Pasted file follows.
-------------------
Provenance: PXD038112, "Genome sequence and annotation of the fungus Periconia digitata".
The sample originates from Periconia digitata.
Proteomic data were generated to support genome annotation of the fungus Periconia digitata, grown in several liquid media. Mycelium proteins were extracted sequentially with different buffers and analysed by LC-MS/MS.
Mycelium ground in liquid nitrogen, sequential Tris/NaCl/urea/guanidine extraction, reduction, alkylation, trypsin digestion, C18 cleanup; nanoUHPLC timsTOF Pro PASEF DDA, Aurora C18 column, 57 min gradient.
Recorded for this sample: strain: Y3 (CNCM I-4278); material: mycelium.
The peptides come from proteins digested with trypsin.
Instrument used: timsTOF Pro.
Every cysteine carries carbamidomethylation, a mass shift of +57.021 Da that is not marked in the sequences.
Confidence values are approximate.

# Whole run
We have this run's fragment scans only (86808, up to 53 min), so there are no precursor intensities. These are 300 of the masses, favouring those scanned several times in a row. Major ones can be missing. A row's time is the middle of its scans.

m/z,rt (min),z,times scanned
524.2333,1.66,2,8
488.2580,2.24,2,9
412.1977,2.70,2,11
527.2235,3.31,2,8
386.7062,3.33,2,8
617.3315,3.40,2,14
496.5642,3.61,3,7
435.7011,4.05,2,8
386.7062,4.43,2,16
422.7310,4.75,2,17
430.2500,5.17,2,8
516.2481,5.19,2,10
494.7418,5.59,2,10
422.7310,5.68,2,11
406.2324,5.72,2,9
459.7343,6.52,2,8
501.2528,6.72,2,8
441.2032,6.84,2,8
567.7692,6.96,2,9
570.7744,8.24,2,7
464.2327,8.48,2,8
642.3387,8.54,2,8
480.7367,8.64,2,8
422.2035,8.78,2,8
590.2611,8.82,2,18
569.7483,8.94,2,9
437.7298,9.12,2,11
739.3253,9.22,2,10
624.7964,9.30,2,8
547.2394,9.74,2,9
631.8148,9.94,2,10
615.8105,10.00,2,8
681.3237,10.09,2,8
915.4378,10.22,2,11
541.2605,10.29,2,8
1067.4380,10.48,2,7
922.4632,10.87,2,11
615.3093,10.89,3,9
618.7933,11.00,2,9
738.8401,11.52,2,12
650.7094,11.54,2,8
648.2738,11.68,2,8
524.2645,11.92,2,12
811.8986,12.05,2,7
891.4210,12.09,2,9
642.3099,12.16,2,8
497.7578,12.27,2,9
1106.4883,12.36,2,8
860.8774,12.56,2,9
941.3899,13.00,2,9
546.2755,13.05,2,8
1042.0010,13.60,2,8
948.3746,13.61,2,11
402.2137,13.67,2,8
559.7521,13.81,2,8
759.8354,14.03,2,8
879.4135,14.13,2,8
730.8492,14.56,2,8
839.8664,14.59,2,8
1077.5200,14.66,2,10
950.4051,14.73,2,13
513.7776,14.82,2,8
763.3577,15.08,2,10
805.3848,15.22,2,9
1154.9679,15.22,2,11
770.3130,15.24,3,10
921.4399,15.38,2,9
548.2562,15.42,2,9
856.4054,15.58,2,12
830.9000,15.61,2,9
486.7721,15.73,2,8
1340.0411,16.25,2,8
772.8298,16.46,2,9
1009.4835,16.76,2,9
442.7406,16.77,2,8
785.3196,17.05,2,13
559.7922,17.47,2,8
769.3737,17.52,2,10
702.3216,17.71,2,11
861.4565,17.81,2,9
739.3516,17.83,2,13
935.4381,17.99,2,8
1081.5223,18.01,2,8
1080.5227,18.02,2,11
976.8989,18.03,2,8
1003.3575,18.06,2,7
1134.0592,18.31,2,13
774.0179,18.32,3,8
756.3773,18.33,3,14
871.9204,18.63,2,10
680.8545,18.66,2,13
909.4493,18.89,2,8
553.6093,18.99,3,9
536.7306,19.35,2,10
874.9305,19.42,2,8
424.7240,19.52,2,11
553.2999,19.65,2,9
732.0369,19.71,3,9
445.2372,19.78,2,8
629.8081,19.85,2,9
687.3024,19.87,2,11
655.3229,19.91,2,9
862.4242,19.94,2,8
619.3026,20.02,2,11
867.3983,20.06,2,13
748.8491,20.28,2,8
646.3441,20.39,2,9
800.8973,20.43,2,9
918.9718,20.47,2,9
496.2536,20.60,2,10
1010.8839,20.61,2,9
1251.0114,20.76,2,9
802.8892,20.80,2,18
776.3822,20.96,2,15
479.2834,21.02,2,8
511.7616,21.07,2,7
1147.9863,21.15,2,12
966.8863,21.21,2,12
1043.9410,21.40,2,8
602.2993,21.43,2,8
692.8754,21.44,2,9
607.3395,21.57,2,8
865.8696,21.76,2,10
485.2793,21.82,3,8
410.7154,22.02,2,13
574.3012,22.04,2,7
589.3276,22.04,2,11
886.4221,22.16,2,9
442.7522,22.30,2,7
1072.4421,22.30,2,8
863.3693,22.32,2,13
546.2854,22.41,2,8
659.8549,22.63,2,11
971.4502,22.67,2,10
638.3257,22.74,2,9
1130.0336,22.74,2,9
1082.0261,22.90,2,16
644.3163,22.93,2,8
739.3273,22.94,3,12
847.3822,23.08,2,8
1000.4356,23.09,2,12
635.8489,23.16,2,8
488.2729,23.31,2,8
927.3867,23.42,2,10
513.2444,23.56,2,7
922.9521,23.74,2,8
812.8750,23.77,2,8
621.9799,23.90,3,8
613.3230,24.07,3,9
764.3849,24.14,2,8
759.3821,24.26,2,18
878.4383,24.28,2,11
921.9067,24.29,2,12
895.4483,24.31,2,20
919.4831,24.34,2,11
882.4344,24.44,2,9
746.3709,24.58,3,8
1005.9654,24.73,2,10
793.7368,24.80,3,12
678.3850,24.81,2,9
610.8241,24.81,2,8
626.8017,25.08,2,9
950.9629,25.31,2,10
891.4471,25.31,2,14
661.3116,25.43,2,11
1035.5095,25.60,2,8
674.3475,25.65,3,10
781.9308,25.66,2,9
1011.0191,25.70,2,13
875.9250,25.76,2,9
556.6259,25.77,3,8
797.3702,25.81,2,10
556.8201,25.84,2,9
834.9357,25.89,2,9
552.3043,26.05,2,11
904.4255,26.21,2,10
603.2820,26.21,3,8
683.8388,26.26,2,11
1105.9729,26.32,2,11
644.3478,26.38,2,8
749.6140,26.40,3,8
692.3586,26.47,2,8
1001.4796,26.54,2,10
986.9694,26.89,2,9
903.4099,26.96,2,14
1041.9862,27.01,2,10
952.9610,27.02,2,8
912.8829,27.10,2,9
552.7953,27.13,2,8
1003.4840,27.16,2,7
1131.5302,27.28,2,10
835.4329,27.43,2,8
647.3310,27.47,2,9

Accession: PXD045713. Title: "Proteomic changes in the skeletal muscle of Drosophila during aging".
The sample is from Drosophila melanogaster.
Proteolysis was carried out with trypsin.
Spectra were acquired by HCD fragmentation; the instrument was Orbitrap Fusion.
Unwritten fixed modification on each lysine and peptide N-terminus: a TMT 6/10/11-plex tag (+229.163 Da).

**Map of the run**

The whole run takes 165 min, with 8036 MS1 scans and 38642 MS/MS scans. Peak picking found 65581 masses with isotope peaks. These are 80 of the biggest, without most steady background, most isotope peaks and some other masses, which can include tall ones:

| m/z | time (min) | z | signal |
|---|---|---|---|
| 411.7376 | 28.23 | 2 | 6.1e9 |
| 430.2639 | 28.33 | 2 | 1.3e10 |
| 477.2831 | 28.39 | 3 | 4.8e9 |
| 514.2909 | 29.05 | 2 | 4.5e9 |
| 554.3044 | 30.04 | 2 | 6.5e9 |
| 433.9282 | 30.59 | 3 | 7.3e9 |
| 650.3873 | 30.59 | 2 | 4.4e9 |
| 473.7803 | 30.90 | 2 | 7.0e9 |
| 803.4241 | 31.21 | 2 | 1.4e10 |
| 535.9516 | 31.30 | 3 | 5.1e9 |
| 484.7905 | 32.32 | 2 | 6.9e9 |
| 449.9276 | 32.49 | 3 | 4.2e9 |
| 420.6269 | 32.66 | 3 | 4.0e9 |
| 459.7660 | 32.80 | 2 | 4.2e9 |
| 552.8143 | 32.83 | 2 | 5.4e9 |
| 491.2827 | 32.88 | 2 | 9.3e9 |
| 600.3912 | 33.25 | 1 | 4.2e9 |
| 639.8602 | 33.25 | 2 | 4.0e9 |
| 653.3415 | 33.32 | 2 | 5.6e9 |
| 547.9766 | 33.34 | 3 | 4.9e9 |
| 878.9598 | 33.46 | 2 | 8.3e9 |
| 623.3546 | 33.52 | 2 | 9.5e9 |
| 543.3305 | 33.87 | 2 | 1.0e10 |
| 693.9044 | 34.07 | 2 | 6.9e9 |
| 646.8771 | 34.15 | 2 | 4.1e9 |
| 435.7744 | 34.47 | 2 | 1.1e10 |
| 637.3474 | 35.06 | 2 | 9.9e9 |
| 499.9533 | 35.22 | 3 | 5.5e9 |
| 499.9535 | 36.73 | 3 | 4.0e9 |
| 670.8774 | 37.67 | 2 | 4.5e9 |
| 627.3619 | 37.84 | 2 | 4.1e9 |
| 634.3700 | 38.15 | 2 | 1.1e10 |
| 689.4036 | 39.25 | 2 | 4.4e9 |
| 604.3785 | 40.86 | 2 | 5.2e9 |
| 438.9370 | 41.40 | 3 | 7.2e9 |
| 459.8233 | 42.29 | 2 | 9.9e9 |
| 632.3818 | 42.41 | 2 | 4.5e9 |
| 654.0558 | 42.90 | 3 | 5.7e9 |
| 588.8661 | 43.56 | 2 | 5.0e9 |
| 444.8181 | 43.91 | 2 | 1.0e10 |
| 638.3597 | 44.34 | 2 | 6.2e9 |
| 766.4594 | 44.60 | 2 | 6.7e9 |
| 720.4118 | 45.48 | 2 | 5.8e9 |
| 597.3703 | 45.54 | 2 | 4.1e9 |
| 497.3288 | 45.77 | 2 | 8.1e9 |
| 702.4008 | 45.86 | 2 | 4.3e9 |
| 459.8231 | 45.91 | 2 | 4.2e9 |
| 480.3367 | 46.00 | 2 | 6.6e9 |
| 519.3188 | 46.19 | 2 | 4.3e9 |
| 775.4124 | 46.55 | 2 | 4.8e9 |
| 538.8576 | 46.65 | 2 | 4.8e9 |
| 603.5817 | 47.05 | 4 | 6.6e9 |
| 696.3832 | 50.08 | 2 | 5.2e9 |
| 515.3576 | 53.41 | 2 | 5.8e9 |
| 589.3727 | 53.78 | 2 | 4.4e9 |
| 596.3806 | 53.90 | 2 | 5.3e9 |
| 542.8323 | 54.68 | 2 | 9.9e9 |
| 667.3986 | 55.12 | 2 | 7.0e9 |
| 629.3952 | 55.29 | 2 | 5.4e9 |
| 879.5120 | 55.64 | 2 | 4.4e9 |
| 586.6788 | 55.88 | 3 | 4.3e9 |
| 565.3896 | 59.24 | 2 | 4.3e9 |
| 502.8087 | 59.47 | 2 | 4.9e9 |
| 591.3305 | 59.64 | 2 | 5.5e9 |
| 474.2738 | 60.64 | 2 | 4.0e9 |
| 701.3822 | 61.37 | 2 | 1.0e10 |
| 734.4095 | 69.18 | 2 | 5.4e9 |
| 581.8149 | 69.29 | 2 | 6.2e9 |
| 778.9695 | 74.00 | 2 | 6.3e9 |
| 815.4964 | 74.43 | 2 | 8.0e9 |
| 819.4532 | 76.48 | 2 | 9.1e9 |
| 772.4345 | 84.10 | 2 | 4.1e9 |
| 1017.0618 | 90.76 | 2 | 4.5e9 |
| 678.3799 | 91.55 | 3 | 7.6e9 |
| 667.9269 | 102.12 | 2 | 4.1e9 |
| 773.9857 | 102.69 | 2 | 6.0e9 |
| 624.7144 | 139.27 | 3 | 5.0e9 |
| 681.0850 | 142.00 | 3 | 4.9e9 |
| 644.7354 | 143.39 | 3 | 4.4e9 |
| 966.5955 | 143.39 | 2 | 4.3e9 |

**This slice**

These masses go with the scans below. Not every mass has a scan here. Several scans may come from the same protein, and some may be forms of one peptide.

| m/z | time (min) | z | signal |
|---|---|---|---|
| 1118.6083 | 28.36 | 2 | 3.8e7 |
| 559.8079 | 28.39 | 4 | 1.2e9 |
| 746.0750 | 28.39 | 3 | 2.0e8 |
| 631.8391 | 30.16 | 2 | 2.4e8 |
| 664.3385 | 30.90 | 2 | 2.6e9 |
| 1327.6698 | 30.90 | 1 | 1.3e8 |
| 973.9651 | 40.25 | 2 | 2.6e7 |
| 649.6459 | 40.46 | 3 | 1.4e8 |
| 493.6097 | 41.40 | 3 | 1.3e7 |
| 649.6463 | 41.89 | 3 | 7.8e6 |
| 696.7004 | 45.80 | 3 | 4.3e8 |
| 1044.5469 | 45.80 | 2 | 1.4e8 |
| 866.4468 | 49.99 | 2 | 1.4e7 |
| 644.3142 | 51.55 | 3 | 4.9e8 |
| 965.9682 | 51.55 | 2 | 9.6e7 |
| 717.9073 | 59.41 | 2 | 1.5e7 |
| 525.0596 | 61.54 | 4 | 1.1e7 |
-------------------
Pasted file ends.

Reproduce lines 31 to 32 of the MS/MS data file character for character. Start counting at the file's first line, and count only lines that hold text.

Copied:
567.7692,6.96,2,9
570.7744,8.24,2,7